A 65 year-old obese man is suffering from cardiac insufficiency which is being treated with medication. The insufficiency arose as a result of a cardiac infarction which, in turn, was a consequence of coronary heart disease. At 31.40 kg/m2, BMI is in the obese range, which is rated a risk factor. In the course of a routine examination, the determination of body composition is intended to provide further information about the patient's condition.
Graphs of measuring results
Looking at fat mass, it is noticeable that at 57.1 lbs, this makes up just 25.00 % of total weight and is thus in the normal range.
- Fat mass (FM): 25.90 kg
- Fat percentage (FM %): 25.00 %
- Fat mass index (FMI): 7.91 kg/m2
Body composition chart (BCC)
The BCC shows the reason for the low fat mass compared to the high BMI. The measuring point is outside the normal range, fat-free mass is increased. Normally this would be deduced to indicate increased muscle mass.
Bioelectrical impedance vector analysis (BIVA)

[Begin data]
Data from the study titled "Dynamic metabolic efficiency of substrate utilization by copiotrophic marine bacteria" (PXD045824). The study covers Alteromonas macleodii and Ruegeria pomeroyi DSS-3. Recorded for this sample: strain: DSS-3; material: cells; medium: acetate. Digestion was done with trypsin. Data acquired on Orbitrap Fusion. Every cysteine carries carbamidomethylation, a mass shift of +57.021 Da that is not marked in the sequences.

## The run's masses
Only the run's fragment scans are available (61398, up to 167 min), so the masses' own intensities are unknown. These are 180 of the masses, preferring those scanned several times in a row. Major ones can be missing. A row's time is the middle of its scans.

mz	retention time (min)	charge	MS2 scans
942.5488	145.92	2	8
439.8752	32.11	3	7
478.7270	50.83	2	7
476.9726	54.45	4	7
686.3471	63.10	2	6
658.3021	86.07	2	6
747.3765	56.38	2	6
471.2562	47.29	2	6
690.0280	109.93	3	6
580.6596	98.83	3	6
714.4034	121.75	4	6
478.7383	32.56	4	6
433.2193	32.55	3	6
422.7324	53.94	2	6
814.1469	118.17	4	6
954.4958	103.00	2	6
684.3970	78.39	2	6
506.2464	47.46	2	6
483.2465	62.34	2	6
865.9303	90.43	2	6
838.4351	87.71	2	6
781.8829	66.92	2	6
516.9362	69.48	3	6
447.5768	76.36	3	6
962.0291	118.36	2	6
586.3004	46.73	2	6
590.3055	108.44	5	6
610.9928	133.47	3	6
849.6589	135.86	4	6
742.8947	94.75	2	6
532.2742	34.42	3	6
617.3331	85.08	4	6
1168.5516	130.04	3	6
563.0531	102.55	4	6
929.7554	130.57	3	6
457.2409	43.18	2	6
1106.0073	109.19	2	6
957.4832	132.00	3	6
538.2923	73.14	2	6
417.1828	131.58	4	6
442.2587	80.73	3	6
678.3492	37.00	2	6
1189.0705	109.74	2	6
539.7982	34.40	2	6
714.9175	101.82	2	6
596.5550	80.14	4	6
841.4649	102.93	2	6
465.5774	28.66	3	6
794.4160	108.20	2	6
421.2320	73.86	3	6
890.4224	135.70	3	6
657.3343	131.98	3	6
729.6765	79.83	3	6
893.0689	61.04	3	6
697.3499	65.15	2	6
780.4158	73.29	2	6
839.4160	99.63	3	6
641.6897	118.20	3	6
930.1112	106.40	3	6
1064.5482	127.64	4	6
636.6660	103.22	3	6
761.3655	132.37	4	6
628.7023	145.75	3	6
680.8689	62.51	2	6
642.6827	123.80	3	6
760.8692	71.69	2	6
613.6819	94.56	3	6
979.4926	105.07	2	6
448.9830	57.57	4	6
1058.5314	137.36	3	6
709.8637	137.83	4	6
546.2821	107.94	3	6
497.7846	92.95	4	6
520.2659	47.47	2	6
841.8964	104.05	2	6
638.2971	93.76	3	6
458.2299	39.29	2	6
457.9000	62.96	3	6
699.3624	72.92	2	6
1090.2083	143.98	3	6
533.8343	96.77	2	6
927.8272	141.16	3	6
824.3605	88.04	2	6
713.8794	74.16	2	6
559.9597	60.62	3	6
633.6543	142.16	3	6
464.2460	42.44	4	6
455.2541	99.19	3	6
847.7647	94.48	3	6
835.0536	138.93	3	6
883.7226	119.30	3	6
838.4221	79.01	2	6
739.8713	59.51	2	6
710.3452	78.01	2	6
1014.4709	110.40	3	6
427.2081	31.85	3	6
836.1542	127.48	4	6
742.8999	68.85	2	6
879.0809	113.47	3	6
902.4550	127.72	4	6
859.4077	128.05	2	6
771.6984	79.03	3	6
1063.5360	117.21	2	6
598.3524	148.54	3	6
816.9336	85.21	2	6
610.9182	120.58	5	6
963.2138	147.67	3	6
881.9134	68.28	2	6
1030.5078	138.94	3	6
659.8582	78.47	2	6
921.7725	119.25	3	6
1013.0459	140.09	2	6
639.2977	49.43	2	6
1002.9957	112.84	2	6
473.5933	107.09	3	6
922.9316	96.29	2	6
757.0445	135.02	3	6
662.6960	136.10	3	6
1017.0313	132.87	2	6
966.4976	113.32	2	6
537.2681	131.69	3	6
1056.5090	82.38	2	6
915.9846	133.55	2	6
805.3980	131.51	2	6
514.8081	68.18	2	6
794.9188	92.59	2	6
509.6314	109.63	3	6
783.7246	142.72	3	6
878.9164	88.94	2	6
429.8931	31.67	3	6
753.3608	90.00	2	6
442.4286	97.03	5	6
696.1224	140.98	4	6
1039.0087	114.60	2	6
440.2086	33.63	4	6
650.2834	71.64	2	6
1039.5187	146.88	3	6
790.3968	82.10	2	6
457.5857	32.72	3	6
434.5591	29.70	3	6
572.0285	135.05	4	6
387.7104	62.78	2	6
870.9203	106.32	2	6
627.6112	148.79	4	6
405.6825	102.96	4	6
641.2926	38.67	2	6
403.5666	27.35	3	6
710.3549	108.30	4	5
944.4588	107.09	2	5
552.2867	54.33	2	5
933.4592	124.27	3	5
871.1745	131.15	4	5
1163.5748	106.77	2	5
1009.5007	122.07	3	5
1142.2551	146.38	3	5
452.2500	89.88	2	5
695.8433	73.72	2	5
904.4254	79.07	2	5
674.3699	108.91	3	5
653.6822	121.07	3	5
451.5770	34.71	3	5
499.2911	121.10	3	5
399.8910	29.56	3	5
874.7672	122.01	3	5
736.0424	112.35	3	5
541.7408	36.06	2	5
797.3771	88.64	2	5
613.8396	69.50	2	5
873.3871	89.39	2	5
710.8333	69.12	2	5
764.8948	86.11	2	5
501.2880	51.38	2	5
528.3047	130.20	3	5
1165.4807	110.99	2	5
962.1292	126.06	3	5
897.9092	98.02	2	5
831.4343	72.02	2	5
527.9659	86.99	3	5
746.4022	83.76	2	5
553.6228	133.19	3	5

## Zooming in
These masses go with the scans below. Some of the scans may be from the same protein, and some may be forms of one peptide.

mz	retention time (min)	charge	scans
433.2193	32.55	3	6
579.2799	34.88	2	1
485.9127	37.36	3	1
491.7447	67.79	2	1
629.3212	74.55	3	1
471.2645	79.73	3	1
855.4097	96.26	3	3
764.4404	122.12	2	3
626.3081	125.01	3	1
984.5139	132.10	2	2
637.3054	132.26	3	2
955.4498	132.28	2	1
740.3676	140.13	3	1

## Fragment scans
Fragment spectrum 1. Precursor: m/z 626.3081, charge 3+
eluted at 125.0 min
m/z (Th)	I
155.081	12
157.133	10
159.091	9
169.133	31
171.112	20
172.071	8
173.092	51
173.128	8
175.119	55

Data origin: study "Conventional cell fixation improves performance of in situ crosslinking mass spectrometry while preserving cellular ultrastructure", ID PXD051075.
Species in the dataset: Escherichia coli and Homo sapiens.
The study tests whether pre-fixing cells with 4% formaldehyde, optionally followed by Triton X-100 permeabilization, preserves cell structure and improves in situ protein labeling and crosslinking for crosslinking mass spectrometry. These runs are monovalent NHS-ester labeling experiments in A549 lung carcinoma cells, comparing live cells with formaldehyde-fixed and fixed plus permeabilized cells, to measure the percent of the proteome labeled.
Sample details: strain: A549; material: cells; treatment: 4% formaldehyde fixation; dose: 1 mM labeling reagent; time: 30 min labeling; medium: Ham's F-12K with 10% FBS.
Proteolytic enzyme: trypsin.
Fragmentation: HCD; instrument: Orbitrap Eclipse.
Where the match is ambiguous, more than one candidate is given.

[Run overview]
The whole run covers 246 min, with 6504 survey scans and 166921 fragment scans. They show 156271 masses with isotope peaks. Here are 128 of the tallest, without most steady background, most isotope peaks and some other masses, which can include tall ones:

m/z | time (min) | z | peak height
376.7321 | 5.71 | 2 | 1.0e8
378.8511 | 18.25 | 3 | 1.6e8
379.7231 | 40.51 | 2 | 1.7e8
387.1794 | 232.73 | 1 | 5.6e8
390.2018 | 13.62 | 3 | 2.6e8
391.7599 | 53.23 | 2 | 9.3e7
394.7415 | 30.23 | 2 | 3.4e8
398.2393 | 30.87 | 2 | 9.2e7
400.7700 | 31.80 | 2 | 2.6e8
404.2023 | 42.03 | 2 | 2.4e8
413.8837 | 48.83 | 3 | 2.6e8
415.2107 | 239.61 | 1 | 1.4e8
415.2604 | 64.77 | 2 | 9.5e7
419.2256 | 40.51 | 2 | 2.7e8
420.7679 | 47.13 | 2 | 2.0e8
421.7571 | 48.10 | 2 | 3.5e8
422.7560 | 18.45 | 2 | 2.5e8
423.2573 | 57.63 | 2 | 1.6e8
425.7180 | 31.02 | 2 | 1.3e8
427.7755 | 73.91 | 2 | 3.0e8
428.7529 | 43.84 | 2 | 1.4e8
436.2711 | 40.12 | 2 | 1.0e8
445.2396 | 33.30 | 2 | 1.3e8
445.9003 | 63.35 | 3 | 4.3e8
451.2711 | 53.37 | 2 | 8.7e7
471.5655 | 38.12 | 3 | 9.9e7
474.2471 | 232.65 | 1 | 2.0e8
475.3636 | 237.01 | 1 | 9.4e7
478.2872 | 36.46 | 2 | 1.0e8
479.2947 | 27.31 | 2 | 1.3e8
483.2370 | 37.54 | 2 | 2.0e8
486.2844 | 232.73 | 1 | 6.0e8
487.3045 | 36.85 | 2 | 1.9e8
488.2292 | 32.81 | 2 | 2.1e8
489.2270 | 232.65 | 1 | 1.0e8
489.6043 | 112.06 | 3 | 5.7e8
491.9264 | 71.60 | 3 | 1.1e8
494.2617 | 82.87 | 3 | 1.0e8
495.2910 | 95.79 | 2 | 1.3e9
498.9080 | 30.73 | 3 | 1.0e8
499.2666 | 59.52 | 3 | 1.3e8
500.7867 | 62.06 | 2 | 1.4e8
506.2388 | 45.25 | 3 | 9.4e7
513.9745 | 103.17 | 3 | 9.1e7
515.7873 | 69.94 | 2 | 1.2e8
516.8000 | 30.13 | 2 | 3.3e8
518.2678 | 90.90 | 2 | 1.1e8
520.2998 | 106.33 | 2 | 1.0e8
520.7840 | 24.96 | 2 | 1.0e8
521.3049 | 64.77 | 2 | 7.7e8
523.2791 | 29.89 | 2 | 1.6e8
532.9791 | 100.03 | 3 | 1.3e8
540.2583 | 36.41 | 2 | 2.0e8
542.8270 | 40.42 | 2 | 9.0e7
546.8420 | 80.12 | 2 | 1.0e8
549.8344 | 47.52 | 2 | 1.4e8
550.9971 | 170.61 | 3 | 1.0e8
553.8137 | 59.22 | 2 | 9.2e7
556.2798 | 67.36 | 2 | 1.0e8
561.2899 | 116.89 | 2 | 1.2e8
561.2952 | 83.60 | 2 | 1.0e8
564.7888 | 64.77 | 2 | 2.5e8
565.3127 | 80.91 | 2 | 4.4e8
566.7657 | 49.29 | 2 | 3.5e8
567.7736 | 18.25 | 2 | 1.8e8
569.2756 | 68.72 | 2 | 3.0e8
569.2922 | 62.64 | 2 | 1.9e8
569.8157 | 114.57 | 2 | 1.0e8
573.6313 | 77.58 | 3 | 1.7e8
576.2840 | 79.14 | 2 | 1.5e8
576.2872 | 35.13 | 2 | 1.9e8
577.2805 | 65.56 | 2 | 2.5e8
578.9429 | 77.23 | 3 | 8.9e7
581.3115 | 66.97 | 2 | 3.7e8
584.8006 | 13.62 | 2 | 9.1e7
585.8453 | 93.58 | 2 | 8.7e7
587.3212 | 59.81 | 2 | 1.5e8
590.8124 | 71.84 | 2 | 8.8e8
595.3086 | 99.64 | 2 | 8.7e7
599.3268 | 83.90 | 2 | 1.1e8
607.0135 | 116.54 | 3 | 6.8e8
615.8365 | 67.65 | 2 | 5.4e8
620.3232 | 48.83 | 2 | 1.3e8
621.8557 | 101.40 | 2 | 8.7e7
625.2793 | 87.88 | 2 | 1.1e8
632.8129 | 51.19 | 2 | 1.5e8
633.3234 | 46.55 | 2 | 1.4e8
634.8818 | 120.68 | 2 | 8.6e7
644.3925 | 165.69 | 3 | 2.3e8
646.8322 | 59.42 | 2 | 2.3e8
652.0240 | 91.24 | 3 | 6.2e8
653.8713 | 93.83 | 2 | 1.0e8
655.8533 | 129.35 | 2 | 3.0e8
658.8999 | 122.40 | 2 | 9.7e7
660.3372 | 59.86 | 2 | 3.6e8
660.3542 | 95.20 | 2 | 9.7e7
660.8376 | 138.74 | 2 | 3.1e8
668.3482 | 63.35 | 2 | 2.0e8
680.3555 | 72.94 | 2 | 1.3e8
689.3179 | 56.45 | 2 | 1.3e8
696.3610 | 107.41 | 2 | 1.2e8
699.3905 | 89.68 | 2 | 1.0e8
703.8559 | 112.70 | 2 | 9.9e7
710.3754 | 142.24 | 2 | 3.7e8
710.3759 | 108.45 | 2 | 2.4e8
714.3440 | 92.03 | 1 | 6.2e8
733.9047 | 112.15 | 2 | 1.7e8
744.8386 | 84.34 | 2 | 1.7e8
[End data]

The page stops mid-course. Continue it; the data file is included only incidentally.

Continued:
Bioelectrical impedance vector analysis, on the other hand, provides information about the elevated fat-free mass: muscle mass is not the influencing factor here, but increased water retention. This can be seen from the fact that the measuring point is not in the high cell mass area. This in turn confirms the clinical picture: cardiac insufficiency with water retention.
This is finally also confirmed by the phase angle. The more muscle mass and less fat mass, the higher the phase angle. Edemas, on the other hand, cause low phase angle values.
The severe overweight is attributable in particular to increased retention of extracellular water caused by the cardiac insufficiency. Treatment with diuretic medication, for example, might reduce water retention, the progress of which can be monitored using the seca mBCA.
The patient has a very high BMI which is not attributable to an elevated fat mass, however, but to elevated extracellular water retention as a consequence of cardiac insufficiency, which needs to be reduced.